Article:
Heat-pump principle: like the domestic fridge
The new thermal management system distributes heat and cold solely on the basis of the vehicle's coolant fluid. The combination of a heat pump with coolant pumps and valves makes this possible. The heat-pump principle is something everyone is familiar with in their fridges, where the heat created in the process of making the fridge cool is released into the kitchen. With the new vehicle thermal management system, a heat pump with an electrical rating of 1,000 watts will generate heat equivalent to an output of 2,000 to 3,000 watts. Conventional heaters used in hybrids and electric vehicles are only half as effective.

Bosch's system features precisely controllable pumps and valves which collect heat and cold at source and transport them to where they are needed. The need for heating and cooling is additionally reduced by the innovative use of waste heat from the electric motor and the power electronics, plus controlled air circulation that draws moisture from the air.

System made up of already existing components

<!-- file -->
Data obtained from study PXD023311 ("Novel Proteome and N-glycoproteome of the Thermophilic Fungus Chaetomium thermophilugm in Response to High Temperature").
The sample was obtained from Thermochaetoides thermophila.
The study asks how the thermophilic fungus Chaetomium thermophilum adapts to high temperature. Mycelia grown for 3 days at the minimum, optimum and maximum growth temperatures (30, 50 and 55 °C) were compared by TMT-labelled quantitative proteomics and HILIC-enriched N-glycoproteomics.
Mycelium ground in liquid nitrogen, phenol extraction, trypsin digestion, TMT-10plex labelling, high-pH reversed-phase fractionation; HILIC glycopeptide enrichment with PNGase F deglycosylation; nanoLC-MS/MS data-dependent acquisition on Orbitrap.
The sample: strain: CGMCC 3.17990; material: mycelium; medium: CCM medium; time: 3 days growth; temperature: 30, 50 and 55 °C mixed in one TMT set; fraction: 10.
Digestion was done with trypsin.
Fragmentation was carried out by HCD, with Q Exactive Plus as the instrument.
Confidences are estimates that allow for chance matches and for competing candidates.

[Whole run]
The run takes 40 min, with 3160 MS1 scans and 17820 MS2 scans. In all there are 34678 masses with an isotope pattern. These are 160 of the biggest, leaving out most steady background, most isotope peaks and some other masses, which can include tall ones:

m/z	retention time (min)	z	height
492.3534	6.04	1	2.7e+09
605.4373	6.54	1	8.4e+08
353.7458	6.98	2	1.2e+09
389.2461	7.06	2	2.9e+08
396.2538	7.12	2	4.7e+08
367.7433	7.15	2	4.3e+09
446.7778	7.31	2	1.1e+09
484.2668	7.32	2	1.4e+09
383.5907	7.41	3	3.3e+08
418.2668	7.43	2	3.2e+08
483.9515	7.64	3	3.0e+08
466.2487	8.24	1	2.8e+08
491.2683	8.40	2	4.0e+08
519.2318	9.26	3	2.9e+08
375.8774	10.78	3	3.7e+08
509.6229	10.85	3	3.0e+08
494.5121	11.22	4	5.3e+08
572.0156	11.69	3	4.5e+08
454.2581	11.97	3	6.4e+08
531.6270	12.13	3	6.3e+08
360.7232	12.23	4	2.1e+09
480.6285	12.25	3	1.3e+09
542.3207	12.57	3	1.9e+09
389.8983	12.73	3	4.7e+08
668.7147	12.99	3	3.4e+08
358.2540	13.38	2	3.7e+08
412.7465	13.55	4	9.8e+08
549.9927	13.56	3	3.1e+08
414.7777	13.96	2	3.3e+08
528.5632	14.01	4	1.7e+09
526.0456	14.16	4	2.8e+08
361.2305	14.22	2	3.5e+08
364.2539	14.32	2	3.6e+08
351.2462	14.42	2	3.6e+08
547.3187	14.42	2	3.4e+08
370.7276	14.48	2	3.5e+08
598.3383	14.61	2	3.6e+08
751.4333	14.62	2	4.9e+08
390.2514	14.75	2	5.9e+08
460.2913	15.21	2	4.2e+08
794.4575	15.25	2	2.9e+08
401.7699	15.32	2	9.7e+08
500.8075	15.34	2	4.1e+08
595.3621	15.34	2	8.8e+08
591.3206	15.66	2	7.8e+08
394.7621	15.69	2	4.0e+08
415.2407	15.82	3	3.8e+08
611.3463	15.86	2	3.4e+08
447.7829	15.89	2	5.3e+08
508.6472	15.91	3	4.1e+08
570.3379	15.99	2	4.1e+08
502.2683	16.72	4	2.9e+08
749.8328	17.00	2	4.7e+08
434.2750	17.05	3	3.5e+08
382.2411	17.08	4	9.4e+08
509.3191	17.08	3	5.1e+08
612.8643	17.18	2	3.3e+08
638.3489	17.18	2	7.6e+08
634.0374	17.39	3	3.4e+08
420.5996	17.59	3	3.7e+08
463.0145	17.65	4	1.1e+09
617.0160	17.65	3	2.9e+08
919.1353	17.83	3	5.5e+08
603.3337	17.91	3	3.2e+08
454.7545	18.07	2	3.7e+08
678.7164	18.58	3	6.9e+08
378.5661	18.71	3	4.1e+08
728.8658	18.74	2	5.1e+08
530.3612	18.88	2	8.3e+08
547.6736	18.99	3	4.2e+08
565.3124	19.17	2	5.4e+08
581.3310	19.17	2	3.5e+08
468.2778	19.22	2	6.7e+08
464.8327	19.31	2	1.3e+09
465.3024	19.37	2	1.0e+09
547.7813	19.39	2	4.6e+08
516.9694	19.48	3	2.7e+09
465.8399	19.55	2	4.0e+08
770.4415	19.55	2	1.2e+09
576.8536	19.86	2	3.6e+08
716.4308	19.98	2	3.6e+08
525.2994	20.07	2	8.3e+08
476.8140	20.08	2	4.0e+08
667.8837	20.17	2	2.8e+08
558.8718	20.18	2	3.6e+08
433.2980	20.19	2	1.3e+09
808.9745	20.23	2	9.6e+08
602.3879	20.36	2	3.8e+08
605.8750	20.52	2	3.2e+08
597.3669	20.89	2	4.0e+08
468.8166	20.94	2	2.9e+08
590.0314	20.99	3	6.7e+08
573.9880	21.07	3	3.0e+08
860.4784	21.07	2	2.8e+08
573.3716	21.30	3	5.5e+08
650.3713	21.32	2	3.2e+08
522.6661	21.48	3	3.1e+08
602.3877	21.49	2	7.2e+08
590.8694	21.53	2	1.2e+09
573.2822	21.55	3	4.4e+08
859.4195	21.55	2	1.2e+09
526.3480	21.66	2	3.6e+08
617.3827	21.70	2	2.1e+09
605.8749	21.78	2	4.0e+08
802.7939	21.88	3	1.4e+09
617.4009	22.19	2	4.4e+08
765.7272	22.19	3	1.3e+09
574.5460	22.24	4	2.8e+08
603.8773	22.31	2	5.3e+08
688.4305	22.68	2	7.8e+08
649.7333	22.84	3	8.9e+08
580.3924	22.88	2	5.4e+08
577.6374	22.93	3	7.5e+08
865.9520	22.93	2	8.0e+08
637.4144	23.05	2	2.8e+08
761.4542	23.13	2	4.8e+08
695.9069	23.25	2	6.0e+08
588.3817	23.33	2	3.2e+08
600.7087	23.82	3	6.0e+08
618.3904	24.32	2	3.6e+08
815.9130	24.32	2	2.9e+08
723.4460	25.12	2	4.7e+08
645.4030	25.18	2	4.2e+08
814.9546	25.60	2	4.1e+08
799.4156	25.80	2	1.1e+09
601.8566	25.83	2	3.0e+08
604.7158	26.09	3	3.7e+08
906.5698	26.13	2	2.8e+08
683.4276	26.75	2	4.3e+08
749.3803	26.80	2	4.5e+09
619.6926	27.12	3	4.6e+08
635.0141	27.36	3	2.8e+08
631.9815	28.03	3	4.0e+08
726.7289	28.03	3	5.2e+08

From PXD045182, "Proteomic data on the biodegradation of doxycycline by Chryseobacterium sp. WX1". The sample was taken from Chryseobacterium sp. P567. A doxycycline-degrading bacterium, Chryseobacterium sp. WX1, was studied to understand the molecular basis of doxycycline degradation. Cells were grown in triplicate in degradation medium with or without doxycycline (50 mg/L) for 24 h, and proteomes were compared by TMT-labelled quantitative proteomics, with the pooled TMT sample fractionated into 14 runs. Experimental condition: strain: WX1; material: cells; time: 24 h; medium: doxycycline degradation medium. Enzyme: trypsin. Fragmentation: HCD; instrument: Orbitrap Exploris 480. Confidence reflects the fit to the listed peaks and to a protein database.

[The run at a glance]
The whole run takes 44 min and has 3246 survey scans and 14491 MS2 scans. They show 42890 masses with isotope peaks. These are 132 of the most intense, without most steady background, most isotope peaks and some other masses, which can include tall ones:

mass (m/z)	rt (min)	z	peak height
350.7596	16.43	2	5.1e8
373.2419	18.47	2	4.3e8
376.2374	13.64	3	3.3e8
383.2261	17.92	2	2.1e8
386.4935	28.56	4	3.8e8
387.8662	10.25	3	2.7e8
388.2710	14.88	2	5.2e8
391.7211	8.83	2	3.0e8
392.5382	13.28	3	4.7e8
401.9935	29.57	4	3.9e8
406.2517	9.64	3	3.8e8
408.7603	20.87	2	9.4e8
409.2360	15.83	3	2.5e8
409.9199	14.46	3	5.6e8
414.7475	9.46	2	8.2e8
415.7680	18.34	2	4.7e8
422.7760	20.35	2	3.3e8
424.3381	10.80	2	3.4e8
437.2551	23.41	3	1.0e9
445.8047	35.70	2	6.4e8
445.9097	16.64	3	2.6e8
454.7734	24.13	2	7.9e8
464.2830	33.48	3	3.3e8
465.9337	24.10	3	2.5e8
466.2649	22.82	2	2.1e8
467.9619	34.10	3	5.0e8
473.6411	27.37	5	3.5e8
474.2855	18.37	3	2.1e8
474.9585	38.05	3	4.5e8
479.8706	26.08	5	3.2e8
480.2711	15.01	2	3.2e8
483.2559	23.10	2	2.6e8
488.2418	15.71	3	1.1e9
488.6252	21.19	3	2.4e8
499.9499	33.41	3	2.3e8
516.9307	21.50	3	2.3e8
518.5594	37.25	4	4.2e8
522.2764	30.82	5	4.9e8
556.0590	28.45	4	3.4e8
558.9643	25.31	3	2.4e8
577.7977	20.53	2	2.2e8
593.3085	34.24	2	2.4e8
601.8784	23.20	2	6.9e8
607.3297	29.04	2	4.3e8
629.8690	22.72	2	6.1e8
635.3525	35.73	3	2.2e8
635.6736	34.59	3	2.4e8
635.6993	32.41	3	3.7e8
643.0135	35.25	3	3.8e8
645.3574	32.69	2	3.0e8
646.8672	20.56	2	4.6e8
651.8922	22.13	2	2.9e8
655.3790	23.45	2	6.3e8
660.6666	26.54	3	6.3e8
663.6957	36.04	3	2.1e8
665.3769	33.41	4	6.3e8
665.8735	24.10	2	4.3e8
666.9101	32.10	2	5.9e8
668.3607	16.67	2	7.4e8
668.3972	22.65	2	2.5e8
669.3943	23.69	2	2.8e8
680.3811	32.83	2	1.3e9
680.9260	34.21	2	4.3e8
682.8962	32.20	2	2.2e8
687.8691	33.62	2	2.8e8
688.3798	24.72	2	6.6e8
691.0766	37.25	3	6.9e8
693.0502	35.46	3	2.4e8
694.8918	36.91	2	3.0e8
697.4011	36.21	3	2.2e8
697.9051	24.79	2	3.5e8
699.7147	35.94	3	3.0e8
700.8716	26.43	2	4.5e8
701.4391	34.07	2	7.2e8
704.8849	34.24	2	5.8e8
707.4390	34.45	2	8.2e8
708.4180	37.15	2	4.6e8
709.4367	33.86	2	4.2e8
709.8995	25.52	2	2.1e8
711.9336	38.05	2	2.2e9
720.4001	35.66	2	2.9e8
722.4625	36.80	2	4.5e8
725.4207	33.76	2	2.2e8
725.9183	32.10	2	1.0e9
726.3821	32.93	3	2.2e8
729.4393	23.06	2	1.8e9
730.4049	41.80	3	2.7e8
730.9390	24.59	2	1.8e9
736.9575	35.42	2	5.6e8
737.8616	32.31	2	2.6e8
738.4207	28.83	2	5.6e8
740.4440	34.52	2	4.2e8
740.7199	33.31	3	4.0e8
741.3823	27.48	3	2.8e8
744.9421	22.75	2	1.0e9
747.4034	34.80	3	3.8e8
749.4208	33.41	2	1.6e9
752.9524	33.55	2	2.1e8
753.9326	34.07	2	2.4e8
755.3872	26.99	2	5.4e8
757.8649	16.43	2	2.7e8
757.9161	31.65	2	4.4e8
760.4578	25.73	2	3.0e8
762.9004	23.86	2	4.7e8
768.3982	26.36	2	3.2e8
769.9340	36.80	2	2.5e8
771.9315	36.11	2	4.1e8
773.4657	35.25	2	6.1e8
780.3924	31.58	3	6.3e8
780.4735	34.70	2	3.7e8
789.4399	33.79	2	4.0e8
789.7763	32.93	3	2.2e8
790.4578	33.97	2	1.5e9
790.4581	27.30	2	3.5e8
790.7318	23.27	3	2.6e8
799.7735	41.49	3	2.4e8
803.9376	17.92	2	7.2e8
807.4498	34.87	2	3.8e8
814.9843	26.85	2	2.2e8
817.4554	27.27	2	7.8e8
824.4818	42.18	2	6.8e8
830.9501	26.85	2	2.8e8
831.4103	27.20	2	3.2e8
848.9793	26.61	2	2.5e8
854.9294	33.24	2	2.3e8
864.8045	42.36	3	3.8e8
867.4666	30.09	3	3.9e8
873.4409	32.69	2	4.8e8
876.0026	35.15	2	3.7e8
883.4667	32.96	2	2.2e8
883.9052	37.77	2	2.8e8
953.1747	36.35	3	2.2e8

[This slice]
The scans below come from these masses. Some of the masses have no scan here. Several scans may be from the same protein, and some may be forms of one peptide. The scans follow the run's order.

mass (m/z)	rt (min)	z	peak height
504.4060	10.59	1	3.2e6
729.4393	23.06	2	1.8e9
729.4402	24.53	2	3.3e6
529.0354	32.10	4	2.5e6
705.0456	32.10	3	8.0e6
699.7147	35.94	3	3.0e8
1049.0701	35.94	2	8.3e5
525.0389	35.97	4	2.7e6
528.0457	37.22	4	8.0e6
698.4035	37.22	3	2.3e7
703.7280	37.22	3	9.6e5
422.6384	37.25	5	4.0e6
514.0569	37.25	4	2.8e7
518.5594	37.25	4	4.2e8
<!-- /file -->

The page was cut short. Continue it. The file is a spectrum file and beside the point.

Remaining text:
The pump makes use of the small amount of heat that is generated in an electric vehicle. For example, heat is released when supplying the electric motor with electricity. And when braking energy is converted into electricity and fed into the battery, usable heat is again created. This is also the case when the battery has to be cooled in order to remain within the optimum operating window. Most of the individual components used in this approach are already to be found in commercially available applications. Technically speaking, this innovation has the potential to bring significant and rapid improvement to electric vehicles. With its smart thermal management, Bosch is premiering a solution that will have a decisive impact on electromobility. After all, efficient temperature regulation will be a requirement for future generations of electrically powered vehicles.

Contact person for press inquiries:
Florian Flaig, phone: +49 711 811-6282